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Packers to hold line on ticket prices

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Associated Press
February 26, 2009

In a reflection of the state of the economy and its impact on the sports and entertainment dollar, the Green Bay Packers announced that they would not raise ticket prices next season.


In recent years, the Packers, after good seasons and bad, had raised ticket prices every other year. This coming season would normally have been a season the team would raise prices.


Instead, the face value of tickets in the seating bowl will stay at $72, $64 and $59. That means that the prices of those seats haven’t changed in three seasons.


“We were in a pattern where this would be a year we would increase prices,” Mark Murphy, the team’s president and CEO, said in an interview. “But looking at the current economic situation, it’s really unprecedented what our fans are going through. We studied it pretty hard. For us, it’s an important issue. But we felt the best thing to do was to hold ticket prices. We are sensitive to our fans who lost jobs, who have been affected in terms of their 401(k)s, their savings.”


Besides national TV revenue, the Packers, as with other professional sports franchises, depend heavily on ticket revenue for team operations. The Packers are more fortunate than many NFL franchises in that demand for tickets year after year remains strong.


“We could have increased ticket prices,” Murphy said. “We would have sold out. Some NFL teams are in a different situation. But we couldn’t afford at this time to be arrogant. We needed to be sensitive to what people are going through.”


As a result, the Packers will look to cut costs and increase revenue in other areas. Last October, the team announced it would put on hold a $25 million atrium renovation project.


A Packers team official said that the average price of a Packers ticket will be approximately $64. That is expected to place the Packers in the lower third of average ticket prices in the National Football League. Normally, the team likes to fall in the middle third of NFL franchises.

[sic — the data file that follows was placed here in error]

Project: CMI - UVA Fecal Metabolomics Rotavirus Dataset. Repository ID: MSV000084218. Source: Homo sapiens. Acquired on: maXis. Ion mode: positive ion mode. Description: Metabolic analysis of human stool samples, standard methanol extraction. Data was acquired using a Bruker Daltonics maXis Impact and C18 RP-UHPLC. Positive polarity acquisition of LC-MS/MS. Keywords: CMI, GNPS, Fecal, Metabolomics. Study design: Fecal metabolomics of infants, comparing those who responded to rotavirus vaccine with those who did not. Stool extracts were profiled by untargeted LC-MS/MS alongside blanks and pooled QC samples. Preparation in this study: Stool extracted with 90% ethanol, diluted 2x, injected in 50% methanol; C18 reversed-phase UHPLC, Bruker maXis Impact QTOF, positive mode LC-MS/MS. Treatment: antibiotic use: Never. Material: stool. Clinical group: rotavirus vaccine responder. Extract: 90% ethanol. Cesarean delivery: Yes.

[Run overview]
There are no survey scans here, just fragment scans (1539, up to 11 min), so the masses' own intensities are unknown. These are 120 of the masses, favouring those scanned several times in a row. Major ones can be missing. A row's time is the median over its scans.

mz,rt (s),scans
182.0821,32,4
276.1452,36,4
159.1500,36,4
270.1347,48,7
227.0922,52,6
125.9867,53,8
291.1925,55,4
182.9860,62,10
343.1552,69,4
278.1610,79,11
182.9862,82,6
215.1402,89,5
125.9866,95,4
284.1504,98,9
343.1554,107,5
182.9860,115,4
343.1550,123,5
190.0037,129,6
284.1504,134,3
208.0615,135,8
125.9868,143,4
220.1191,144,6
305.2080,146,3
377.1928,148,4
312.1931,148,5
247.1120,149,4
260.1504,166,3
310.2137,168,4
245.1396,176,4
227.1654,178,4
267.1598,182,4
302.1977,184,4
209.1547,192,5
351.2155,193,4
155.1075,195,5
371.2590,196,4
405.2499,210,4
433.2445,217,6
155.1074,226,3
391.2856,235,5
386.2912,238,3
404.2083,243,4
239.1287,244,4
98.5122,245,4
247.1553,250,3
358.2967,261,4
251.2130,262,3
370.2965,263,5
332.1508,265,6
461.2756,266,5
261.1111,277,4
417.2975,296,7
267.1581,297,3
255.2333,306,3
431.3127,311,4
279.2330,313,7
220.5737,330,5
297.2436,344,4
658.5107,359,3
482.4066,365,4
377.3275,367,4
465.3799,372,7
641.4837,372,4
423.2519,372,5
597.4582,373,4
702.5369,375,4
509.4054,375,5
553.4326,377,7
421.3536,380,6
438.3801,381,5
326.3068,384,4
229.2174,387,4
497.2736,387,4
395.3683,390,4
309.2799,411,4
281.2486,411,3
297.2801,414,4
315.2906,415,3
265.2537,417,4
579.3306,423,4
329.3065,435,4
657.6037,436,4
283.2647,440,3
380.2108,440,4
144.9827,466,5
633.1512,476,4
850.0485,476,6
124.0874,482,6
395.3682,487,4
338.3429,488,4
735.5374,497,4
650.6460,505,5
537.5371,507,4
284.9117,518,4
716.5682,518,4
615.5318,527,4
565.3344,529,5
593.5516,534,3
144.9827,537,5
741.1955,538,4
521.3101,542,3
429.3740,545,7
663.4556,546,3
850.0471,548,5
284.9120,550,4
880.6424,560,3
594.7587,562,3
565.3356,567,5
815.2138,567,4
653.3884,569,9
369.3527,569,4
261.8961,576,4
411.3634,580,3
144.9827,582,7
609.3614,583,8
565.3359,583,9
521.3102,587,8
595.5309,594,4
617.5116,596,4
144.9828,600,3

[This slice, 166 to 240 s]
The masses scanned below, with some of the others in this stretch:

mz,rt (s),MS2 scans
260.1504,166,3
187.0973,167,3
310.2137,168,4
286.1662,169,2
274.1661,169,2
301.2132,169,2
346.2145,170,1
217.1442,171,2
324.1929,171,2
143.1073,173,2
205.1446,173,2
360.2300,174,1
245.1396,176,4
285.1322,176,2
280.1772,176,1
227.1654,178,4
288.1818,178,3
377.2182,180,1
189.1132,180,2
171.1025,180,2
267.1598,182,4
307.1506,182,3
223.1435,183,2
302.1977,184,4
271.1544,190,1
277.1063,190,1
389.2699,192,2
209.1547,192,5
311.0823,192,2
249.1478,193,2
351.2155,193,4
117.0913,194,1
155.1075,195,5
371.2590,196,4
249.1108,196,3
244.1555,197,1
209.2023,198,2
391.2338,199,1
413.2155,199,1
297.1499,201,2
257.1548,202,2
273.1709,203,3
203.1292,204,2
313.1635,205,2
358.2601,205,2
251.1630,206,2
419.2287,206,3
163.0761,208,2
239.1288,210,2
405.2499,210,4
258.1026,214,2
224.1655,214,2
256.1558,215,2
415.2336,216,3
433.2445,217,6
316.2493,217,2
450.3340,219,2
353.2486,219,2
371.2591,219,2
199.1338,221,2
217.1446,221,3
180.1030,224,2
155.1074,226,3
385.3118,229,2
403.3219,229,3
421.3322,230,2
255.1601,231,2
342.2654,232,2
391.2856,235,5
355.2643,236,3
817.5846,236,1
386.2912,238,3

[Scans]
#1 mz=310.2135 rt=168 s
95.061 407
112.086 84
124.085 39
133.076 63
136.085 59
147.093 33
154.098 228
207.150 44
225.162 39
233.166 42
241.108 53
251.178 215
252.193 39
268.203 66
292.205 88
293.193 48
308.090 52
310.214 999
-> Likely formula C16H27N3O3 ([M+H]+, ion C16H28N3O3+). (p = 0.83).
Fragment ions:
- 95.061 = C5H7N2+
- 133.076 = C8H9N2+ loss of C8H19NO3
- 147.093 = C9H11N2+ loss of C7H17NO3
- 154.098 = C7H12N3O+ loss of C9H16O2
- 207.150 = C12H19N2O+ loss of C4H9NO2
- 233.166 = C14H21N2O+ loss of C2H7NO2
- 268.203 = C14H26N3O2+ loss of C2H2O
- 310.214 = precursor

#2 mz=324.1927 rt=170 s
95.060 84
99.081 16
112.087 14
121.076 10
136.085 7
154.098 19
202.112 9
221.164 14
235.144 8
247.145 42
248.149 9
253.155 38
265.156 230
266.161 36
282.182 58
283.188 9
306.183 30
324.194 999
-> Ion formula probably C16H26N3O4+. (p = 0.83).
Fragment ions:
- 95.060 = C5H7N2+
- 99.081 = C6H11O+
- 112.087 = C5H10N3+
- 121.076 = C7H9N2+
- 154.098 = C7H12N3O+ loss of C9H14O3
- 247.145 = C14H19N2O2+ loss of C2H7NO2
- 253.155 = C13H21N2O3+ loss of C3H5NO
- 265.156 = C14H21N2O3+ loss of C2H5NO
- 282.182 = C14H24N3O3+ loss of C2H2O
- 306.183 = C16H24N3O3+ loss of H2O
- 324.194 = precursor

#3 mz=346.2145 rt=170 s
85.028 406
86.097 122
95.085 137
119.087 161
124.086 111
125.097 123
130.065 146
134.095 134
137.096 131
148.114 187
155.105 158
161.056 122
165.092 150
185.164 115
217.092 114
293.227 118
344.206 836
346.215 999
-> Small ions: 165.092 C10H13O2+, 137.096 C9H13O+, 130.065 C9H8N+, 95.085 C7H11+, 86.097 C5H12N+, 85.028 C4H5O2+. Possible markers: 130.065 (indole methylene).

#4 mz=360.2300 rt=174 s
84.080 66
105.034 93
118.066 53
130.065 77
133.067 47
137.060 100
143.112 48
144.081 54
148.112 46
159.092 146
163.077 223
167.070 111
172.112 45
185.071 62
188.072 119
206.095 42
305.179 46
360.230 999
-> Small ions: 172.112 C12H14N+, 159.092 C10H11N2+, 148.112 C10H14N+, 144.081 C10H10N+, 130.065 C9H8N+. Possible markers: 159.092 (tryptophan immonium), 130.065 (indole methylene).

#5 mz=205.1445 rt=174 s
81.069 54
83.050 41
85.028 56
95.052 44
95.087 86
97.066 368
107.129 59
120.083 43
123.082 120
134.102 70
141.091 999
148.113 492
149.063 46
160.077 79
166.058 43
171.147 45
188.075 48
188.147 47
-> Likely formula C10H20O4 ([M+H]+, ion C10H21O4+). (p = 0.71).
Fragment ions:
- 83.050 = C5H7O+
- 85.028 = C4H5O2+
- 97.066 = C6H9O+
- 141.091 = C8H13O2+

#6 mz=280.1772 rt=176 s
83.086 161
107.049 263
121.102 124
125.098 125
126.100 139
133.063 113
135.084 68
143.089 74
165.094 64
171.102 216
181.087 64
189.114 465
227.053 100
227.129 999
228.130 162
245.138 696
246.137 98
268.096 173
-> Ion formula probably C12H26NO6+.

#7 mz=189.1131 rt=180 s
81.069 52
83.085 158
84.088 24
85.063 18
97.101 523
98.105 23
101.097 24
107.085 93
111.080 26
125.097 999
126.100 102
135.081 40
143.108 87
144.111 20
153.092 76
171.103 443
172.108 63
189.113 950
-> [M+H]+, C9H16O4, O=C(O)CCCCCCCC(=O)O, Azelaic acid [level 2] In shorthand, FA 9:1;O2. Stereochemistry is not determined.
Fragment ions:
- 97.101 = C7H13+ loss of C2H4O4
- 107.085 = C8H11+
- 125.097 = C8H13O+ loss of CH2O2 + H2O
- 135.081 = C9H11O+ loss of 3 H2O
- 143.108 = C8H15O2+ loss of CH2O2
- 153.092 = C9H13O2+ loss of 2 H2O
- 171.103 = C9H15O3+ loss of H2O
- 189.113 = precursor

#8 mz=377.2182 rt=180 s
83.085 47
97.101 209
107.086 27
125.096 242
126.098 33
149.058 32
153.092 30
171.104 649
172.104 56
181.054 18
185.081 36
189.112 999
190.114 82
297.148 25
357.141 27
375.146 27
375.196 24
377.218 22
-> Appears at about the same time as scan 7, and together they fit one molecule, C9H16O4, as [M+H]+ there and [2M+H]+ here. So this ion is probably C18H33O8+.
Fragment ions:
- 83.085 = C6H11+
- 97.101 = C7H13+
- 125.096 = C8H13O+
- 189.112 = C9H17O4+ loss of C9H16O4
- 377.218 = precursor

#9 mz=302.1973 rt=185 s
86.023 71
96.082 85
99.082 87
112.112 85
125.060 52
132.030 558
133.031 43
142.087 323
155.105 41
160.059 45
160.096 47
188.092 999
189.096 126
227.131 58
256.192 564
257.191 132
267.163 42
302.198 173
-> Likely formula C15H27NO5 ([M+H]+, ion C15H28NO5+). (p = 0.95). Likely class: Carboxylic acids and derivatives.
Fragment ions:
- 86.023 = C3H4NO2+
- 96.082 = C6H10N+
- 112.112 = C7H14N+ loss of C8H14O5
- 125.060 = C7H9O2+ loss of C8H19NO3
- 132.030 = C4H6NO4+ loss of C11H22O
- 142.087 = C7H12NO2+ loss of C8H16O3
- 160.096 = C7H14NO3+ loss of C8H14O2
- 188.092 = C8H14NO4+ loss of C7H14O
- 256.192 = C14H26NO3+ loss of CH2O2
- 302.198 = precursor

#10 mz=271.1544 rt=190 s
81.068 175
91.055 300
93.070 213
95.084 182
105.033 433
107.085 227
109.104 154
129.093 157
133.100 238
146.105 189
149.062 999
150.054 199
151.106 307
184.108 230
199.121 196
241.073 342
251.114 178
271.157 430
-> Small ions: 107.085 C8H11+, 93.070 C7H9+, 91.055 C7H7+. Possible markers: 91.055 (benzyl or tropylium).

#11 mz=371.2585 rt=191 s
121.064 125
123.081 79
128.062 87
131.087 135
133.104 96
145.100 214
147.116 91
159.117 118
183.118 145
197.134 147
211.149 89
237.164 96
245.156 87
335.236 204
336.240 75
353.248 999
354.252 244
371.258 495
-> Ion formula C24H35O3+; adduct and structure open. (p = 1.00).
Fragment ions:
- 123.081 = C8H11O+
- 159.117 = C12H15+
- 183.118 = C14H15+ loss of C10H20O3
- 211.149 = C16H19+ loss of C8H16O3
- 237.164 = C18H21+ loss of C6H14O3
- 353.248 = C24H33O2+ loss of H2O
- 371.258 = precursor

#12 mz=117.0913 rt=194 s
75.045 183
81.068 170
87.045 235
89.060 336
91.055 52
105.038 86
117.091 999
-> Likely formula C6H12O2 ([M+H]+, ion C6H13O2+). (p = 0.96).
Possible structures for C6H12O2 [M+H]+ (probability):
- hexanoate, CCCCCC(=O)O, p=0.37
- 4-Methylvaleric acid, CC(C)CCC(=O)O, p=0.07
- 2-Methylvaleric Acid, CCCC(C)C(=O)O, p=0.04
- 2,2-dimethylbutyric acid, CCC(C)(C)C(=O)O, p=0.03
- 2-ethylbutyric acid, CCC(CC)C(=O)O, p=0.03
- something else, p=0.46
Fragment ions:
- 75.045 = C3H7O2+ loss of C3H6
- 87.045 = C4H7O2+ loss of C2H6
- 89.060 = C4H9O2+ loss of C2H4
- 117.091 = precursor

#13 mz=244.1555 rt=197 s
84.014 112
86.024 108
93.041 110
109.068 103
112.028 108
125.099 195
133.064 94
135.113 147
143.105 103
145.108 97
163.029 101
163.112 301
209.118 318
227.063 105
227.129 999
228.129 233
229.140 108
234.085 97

The freeze in ticket prices affects an estimated 60,000 to 62,000 seats at Lambeau Field. Price increases for holders of club seats and suites are already built in, team officials said.


Fans who hold season-ticket packages will get their invoices in mid-March. Team officials say they don’t know yet if any season-ticket holders will be forced to give up their packages for economic reasons. If some fans do, the Packers are fortunate in that tens of thousands of fans are on the waiting list.


Murphy said it was his understanding that at least half of the teams in the NFL had decided not to raise prices. In some markets, prices have been lowered.


Murphy said the Packers’ fiscal year does not end until March 31, so it’s hard to say what impact the recession is having on the Packers’ bottom line. But there is some softness on the retail end, he said.


“For us, the biggest softening was in the Pro Shop,” he said. “A good portion of that was attributable to the economy. It’s discretionary money, and people are struggling and they are cutting back. In the Pro Shop, we noticed the same number of visits, but people were spending less.”


In the fiscal year ending March 31, 2008, the Packers reported that profit from operations totaled $21.4 million, down $12.8 million from the previous fiscal year. Total franchise revenue was $241 million, up from $218 million, a 10.5% increase.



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